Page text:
Engineering career fair helps undergrad students


Photo: Kelsey Kremer/Iowa State Daily

Students pick up their name tags inside the Fisher Theater lobby for the College of Engineering Career Fair on Tuesday, Sept. 21. The different colored stickers represented the different careers at the fair.

Mike Randleman

The fall engineering career fair is right around the corner and there are more than 280 reasons (or companies) to attend this event. All engineering students are welcome, from freshman on up.

While it may seem insignificant for underclassmen to attend, Trent Moeller, chairman for the fall fair gave his advice to younger students:

“Just go there and take it all in, understand the whole context of everything.”

One certainly does not have to be seeking an internship or full-time position to obtain a valuable experience. Erika Vaasen, chairwoman, stressed the importance for students to “network and explore; see what potential is out there.” By talking with professionals, taking in the environment and gaining knowledge, any student can find value from the fair experience.

The fair is an opportunity and resource for students. However, to maximize this opportunity, preparation is crucial. Roger Bentley, program coordinator for Engineering Career Services, explained how his office can aid a student: “The Career Services office is going to train them to polish that professional image. We know the best practices to make the students appear more marketable.”

The substantive ways Career Services help students come in the form of several workshops advising students on a range of topics stemming from resume creation, professional dress, cover letter writing, etc.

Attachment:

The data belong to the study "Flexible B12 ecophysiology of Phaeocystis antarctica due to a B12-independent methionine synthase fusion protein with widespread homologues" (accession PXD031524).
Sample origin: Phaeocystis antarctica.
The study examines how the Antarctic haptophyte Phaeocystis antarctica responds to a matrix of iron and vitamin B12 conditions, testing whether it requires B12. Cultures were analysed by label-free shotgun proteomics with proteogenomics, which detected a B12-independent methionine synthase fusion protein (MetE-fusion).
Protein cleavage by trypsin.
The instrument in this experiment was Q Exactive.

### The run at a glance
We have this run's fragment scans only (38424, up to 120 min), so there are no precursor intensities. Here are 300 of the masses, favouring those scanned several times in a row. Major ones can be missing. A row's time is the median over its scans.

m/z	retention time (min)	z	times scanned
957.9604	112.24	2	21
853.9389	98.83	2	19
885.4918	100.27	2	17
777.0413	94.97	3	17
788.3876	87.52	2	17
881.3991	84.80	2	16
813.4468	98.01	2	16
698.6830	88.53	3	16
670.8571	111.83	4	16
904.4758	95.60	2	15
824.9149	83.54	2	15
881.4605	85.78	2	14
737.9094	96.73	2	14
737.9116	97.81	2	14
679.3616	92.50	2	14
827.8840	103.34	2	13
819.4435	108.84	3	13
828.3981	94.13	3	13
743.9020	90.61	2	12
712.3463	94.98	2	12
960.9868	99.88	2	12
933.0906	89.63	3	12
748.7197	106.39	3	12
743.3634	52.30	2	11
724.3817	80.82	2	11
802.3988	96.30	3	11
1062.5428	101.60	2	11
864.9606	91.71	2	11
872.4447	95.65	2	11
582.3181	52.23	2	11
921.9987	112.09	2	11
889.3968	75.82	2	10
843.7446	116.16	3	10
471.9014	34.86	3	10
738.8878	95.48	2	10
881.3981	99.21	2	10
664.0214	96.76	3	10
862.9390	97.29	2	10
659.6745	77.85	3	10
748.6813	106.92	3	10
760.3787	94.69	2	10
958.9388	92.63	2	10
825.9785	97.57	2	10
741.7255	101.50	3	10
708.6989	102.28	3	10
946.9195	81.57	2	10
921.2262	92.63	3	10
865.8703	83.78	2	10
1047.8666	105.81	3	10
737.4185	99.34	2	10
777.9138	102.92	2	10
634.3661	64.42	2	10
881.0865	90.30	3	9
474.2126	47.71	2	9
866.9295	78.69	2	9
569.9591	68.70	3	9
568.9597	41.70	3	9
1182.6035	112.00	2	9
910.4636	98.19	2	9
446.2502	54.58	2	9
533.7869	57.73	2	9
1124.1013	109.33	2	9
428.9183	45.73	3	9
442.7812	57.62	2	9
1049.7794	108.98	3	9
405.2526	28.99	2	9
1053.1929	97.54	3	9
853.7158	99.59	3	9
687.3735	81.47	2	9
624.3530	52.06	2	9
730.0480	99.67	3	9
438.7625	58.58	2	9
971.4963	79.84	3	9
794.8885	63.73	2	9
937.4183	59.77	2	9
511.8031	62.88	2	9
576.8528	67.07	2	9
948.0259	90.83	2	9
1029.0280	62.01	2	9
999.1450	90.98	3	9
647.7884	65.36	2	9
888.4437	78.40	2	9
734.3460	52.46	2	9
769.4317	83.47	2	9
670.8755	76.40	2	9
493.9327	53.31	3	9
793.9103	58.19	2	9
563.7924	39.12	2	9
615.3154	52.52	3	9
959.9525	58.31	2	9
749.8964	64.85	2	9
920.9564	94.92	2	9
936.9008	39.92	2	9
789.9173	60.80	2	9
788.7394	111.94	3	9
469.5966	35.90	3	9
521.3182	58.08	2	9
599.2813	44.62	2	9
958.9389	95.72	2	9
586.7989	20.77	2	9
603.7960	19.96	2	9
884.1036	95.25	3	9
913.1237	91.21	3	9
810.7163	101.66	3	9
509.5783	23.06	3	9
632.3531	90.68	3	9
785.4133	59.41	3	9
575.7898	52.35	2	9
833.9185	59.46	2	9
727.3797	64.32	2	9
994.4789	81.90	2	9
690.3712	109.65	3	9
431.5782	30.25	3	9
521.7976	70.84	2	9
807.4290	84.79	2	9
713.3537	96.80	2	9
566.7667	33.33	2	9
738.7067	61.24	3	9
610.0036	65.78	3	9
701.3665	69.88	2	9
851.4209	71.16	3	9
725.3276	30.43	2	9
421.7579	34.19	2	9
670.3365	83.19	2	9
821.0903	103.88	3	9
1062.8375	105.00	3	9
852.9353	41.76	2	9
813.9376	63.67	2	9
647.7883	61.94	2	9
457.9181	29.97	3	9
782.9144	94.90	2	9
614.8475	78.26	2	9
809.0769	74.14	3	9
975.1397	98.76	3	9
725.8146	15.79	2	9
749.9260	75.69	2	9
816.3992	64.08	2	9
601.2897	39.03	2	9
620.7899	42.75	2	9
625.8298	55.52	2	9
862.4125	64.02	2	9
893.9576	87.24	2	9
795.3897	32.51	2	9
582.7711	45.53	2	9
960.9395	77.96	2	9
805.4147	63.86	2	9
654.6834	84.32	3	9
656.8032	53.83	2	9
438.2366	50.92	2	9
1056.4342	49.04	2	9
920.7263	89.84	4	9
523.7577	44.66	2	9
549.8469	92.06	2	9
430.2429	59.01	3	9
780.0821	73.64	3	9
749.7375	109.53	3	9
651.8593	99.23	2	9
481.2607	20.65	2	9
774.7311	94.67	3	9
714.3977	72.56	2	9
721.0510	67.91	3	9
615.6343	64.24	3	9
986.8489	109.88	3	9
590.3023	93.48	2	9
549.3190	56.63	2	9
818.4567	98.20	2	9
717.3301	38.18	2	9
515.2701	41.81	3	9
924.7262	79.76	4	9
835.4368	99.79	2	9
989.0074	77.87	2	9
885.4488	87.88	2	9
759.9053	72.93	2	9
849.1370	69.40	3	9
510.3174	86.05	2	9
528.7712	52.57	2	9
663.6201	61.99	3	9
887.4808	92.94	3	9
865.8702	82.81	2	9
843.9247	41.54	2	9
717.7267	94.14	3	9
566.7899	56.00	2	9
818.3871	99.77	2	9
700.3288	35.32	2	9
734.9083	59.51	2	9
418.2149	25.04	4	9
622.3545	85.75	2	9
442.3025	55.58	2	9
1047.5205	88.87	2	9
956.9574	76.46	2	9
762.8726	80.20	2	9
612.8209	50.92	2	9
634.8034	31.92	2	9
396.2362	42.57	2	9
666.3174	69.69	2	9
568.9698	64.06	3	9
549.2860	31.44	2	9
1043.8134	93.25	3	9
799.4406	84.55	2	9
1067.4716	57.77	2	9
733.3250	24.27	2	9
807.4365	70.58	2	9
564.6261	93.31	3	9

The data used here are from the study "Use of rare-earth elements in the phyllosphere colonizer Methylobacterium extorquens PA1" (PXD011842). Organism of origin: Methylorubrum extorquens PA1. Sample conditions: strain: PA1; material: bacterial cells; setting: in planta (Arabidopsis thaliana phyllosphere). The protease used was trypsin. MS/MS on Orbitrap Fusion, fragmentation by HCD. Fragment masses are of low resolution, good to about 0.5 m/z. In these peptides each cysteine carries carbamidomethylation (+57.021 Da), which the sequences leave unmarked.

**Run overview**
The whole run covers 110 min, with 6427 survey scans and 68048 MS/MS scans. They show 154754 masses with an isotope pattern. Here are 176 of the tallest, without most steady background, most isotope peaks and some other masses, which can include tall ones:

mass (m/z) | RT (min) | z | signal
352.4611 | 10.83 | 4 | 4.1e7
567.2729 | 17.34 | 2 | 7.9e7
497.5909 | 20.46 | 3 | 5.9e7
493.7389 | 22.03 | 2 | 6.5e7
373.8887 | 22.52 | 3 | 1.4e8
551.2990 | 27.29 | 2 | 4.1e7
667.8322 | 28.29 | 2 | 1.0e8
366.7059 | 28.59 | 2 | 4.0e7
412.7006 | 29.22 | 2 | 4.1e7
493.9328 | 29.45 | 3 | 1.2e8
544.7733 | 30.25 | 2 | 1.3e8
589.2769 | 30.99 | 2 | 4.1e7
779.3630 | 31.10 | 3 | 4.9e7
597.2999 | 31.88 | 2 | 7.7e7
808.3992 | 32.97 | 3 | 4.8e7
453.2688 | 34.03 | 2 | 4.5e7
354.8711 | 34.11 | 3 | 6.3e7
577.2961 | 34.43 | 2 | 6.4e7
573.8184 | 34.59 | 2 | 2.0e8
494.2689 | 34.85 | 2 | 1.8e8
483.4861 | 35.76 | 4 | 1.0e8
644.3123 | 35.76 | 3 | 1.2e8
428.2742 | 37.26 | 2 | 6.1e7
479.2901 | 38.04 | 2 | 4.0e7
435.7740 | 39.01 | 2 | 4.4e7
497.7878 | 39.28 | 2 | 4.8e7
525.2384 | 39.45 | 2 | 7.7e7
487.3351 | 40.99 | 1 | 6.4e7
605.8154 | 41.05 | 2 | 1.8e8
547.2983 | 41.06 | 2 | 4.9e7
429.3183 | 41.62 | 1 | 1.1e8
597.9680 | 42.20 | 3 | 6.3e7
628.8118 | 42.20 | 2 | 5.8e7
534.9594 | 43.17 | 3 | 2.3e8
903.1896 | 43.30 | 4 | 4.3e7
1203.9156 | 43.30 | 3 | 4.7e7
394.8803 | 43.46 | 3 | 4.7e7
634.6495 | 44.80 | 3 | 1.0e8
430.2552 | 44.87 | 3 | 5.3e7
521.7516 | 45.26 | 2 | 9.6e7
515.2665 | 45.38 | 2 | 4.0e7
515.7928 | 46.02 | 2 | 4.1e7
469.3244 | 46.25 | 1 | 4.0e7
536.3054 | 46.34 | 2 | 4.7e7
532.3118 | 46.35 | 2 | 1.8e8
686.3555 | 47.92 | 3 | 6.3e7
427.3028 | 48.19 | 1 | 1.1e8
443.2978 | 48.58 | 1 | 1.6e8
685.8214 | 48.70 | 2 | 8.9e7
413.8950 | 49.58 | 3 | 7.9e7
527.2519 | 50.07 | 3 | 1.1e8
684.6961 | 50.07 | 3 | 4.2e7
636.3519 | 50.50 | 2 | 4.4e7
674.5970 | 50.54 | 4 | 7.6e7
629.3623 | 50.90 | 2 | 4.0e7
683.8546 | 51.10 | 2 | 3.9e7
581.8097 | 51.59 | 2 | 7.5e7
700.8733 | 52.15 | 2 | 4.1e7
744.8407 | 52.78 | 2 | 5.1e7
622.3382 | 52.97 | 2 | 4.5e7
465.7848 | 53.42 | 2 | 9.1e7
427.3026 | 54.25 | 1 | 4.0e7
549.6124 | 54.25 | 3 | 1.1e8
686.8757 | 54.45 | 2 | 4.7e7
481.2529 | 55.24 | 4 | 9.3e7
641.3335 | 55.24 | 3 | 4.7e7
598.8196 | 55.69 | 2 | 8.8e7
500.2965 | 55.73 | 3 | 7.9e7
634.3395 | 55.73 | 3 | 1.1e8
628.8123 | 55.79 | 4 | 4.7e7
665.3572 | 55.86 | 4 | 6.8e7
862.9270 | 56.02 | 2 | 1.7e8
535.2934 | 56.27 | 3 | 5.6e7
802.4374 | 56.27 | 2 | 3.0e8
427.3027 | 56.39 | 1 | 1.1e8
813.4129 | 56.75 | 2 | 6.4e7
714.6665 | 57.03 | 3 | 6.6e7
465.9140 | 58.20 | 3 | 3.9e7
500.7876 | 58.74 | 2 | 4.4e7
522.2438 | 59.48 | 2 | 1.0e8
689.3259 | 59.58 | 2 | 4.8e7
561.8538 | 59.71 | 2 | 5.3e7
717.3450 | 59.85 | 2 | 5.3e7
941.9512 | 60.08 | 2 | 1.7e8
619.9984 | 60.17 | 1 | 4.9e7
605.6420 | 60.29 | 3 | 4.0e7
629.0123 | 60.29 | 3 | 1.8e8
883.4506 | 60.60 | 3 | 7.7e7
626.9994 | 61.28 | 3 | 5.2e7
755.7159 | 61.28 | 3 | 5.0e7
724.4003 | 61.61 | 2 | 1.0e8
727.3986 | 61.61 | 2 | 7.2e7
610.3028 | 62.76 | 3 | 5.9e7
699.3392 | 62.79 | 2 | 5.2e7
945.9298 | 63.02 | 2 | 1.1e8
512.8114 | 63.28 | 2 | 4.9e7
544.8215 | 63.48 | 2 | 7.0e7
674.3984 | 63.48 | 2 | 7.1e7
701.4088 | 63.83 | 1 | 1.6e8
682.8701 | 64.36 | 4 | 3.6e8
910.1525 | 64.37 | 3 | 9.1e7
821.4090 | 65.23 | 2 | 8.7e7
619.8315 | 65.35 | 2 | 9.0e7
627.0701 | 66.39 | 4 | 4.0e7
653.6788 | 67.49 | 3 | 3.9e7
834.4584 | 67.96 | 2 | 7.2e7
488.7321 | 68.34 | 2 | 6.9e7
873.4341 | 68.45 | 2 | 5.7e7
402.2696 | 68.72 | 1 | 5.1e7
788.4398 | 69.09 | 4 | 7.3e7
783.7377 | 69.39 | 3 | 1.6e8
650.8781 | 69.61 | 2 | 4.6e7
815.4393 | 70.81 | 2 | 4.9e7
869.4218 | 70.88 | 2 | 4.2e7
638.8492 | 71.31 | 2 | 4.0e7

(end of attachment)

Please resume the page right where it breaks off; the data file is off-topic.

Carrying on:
Some of these workshops have already taken place but it is not too late to catch the last few before the fair Sept. 25. There are also two that take place after the fair.

To register for these workshops or to get more information, visit the Fall Engineering Career Fair blog. Engineering Career Services is also active throughout the entire year, and students may utilize this resource at any time to prepare them for their professional future.

In terms of what can be expected from the fair, Bentley projects about 4,000 students will attend. Students will be interacting with industry professionals like Amazon, Google and 3M.

Roughly 80 percent of these professionals, Bentley said, are ISU alumni, which allows for a level of familiarity between student and employer. Within these interactions, many will include students seeking out internships.

“Internships are not required in any of our engineering majors, but they are highly, highly valued,” Bentley said.

Many students worry that internships may derail their academic progress but Bentley said: “You are not falling behind academically, you are really going forward. … [Internships] make their classwork practical.” Also, Bentley said, the engineering college requires all internships be paid and they consider students on internships as full-time students. Because of this, “there are very few drawbacks, if any.” 

If the time may not quite be right to start seeking out internships or career development opportunities, Vaasen said: “[Being] a career fair ambassador would be a great way to start getting involved to see what the career fair is all about.”

Moeller also said, in regards to the importance of simply attending: “When I was a freshman, the career fair was kind of an epic moment for me; it was such a huge event, and I knew I wanted to be a part of it and try to leave a stamp on it.”

On Tuesday, ISU engineering students will have the opportunity to put their own stamp on the event and experience that epic moment.